Paris: Met Police hopes close ties with minority groups will give it warning of potential terrorist attacks

UK’s current security threat level is severe, meaning the authorities believe an attack is 'highly likely'

David Connett,Dean Forrester
Saturday 14 November 2015 23:13

London and Paris are “linked as two of the world’s strongest capital cities and we stand to help in any way,” Sir Bernard Hogan-Howe, the commissioner of the Metropolitan Police has said. Both capitals are also linked by the common threat posed by jihadist terror groups.

After the carnage in Paris, Scotland Yard said it was urgently reviewing its tactics to deal with the same kind of simultaneous attacks in London.

“The scale of the attacks and the range of weaponry used by the terrorists are a serious cause for concern,” he admitted but reassured the public that its firearms teams were “trained to deal with this kind of incident and we are constantly evolving new ways to combat the threats to public safety”.

The UK’s current security threat level is severe, unchanged since summer 2014, meaning the authorities believe an attack is “highly likely”. The public would see a heightened police presence at UK ports and major events over the coming days in response to Paris attacks, he said.

Additional high-visibility patrols were immediately put in place to provide reassurance at key locations across the city and officers were working closely with London’s communities and businesses to offer advice, he stressed.

Police and security agencies continued to work “flat out” to protect the public, he said. “They are currently working on hundreds of active investigations and making, on average, an arrest a day,” he added.

Last summer, the Met staged a large-scale training scenario which eerily mirrored the events which unfolded in Paris on 13 November.

Mark Rowley, Scotland Yard’s specialist operations chief, appealed for greater “vigilance” from the public stressing the fight against terrorism was dependent on maintaining the trust and confidence of the UK’s communities to provide police with information about suspicious behaviour.

“We can’t let the terrorists defeat us by becoming fearful and withdrawing from the streets,” he said. “We are doing everything we possibly can do, and of course there are no guarantees.”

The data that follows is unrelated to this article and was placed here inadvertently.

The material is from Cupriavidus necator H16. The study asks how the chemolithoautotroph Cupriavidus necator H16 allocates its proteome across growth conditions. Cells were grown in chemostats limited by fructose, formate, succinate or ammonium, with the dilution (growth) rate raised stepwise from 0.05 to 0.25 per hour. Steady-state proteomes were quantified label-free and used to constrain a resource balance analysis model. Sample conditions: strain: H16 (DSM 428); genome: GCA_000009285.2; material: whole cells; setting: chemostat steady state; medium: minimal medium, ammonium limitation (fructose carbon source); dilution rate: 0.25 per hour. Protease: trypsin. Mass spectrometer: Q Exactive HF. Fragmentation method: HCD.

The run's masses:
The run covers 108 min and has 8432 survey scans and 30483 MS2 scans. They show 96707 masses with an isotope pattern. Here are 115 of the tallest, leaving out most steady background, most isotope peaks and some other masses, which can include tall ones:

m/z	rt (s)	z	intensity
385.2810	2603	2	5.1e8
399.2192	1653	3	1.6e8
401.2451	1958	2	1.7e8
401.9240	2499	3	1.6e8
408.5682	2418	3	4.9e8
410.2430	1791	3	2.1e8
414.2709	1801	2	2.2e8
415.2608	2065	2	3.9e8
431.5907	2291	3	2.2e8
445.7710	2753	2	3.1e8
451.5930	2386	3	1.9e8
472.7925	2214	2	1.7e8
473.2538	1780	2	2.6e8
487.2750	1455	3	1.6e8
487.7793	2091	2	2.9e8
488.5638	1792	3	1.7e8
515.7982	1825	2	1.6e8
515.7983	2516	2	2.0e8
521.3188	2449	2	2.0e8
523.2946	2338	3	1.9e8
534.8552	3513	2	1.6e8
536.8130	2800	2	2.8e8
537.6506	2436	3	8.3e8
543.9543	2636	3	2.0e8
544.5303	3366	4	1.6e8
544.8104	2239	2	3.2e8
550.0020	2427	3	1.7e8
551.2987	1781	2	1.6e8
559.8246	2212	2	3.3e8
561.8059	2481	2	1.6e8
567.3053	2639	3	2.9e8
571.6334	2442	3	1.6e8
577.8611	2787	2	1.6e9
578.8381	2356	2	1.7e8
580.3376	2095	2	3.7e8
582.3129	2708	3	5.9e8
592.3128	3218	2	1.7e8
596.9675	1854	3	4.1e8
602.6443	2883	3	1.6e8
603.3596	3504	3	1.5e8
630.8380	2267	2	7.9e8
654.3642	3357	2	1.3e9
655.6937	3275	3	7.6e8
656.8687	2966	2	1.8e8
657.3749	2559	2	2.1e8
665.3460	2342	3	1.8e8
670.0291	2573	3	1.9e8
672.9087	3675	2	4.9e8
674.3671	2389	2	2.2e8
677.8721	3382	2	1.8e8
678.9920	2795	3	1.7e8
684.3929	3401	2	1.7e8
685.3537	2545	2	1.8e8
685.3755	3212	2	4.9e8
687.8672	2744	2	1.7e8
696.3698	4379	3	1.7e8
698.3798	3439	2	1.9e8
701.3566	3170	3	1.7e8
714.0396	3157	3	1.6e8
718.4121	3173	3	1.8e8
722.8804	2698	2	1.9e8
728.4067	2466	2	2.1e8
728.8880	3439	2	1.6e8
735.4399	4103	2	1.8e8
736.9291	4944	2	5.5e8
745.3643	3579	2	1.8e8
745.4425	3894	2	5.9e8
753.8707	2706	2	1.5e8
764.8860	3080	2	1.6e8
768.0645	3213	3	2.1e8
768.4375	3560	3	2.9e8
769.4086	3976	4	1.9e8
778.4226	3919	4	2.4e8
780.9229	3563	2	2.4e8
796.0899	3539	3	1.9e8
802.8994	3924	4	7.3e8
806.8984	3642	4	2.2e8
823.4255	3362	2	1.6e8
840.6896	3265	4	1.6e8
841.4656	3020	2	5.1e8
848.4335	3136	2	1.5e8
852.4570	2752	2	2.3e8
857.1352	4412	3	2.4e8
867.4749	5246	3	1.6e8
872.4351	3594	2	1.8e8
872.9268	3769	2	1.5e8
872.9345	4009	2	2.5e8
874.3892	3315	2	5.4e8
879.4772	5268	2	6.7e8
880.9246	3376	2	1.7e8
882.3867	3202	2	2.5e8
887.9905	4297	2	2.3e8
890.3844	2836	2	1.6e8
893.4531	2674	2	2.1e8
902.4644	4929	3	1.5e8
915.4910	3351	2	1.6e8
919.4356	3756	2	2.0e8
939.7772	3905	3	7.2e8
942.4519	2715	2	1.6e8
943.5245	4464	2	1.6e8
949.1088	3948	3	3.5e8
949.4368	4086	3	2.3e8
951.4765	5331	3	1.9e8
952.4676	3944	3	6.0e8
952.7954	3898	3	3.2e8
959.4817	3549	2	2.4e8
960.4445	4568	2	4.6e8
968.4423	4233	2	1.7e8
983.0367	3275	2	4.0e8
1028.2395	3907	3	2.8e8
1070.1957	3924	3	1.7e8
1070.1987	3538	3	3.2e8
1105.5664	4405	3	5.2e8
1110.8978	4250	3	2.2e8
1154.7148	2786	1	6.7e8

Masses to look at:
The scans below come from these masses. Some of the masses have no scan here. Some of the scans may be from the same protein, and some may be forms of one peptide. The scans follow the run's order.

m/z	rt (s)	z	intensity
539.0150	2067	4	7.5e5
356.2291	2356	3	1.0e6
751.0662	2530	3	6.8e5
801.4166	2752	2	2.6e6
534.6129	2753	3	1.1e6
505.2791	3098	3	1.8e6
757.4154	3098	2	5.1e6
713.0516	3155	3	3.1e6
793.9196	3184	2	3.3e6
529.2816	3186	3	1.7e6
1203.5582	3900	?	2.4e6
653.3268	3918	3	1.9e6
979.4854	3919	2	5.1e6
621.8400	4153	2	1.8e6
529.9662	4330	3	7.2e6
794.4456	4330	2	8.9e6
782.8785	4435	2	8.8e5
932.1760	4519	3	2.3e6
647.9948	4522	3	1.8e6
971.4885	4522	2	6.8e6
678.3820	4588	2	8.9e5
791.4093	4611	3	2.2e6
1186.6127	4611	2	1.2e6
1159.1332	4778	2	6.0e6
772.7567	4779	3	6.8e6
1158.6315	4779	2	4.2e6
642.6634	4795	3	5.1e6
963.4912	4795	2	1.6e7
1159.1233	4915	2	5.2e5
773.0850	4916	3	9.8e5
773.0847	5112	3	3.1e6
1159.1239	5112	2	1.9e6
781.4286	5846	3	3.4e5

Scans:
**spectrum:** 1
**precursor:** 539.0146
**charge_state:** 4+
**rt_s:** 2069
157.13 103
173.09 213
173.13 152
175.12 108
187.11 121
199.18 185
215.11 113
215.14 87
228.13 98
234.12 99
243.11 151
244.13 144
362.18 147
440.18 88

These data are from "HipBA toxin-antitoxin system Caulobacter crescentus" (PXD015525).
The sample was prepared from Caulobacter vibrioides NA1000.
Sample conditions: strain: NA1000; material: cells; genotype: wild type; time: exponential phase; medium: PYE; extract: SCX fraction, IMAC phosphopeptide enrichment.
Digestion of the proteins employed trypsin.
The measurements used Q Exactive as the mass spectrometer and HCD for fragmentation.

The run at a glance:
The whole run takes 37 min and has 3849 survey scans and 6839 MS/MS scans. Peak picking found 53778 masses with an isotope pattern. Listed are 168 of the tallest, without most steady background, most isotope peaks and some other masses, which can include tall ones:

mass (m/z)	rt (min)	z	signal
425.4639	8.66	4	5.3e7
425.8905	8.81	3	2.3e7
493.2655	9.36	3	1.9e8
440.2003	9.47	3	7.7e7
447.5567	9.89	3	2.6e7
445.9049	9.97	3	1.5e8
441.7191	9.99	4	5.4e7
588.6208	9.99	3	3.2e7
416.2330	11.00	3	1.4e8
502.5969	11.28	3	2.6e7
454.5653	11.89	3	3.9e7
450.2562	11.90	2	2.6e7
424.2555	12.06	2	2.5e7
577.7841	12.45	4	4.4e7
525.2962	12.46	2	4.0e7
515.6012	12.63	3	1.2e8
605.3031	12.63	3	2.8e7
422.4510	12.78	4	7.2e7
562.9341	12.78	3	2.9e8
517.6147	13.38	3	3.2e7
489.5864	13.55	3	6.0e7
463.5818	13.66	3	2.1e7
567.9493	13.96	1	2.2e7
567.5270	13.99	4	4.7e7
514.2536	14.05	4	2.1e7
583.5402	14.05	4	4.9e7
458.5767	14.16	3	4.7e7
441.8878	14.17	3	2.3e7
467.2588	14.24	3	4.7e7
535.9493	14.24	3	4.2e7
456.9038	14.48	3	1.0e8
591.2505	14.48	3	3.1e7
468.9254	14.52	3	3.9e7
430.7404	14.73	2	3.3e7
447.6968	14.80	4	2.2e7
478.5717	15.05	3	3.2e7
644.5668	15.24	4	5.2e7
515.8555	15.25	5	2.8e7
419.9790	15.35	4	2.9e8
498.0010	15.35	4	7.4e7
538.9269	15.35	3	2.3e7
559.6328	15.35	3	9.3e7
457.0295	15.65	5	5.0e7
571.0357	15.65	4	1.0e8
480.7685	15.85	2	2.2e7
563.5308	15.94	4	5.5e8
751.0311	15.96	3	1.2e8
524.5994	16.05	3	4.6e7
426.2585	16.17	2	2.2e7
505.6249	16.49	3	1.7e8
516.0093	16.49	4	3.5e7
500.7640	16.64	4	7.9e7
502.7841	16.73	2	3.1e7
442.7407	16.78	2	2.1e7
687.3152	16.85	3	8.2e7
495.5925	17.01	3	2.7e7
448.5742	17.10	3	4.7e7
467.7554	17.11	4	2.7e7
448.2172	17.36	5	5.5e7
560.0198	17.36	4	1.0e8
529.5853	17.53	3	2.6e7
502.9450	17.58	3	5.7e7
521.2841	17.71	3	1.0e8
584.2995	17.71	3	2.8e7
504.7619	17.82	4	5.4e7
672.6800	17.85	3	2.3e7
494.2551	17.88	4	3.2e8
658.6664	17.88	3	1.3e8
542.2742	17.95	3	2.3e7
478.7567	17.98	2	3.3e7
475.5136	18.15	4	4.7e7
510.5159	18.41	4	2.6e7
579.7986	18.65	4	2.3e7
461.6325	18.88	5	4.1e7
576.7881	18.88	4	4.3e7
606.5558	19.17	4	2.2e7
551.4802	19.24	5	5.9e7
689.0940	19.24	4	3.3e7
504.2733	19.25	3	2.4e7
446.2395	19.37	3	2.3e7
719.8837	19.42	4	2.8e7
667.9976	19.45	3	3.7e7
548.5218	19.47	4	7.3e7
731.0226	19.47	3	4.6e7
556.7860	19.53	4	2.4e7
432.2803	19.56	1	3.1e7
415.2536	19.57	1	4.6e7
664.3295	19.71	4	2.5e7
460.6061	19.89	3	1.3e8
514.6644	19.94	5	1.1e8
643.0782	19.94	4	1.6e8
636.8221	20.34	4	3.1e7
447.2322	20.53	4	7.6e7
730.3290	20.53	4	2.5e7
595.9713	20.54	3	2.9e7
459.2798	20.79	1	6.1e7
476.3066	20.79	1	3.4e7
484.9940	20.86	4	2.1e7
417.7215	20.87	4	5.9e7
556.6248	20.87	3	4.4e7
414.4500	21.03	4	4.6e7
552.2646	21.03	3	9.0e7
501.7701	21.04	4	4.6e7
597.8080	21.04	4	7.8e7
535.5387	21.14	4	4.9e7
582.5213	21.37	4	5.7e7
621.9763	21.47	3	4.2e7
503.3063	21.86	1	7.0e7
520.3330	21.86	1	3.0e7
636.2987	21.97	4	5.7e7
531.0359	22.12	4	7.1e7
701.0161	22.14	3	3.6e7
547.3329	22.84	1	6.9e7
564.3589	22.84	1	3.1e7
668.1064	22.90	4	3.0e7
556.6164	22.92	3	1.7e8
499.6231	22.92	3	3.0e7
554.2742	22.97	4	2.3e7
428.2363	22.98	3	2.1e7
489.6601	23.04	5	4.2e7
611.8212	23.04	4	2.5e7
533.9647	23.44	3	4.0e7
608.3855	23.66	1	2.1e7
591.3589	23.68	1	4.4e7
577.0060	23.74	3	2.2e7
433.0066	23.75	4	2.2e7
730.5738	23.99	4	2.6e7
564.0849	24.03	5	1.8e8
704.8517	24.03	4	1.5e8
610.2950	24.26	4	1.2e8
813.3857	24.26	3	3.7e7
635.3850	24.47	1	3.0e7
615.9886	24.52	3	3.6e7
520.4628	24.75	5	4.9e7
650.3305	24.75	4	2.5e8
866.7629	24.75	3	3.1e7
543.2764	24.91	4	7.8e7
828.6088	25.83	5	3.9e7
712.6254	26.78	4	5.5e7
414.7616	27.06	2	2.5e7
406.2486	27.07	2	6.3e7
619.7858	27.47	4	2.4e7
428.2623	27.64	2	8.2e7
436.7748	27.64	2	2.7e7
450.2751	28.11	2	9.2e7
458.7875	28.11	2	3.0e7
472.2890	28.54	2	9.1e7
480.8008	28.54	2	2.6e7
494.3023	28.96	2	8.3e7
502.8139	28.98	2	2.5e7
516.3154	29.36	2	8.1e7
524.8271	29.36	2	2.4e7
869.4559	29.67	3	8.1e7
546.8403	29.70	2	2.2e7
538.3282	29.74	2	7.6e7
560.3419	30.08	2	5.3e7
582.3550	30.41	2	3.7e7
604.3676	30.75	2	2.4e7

Security experts speaking yesterday reinforced Assistant Commissioner Rowley’s “no guarantees” assessment but pointed out the UK’s counter-terror approach was increasingly seen to bring advantages over that of France which was helping to increase Britain’s chances of avoiding an attack.

The co-operation between the police and intelligence services had massively improved since the mid-1990s when the mandate of MI5 was extended to cover serious crime. A better working relationship was further cemented when the threat from Islamist terrorism emerged. The shock of the London tube bombings in 2005 by so-called “home grown” radicals got rid of what little complacency might have existed.

Dr Frank Foley, of the department of war studies at King’s College London, who has studied Anglo-French approaches to counterterrorism, said: “France has a number of security agencies with overlapping mandates in the areas of domestic counter-terrorism intelligence and law enforcement.”

The French approach has fuelled “internecine rivalry” which can be dangerous when it comes to early sharing of intelligence that might otherwise have been developed to prevent an atrocity being carried out, explained one counterterror officer familiar with the approach in France.

Dr Foley believed the UK approach to minority groups from which terror groups draw support is significant, in being more sensitive to local communities, he said. “They’re much more aware that if their operations go wrong it can lead to an increase in community tensions.

“So they try to be proportionate and they have meetings with community representatives. Dialogue is important so that those on the ground view counter-terrorism measures as legitimate or at least that they won’t be actively hostile.”

The French approach has been more “heavy-handed”, he says. “They have shown little interest in community dialogue. As one French police officer once told me: ‘Police do police work and it’s not my job to play football with the kids in the communities.’

“I think over the long term this approach will be shown to have its limitations and that there is a benefit for counter-terrorism in having full dialogue with communities,” he added.

Senior police officers said improved relations had reaped an abundance of good intelligence for operations. But there is concern that this established, integrated approach is being put at risk.

“It used to be the case when most of the good-quality intel came from box [the security services] but that is much less now compared to that coming directly from the streets,” one senior officer said.

That fact is one reason there is growing concern that Home Office cuts are hitting the numbers of police community support officers who are deployed in many of the key communities. “At a time when we are beginning to reap the benefits of a lot of hard effort, they are being taken away. It’s senseless short-termism,” he said.

On 14 November, Assistant Commissioner Rowley stressed the community advantage when he said: “I would come back to the relationship between the police and the public and the amount of information which has been fantastic recently. We need that to continue, because it is that vigilance which gives us the first insight into a possible attack.”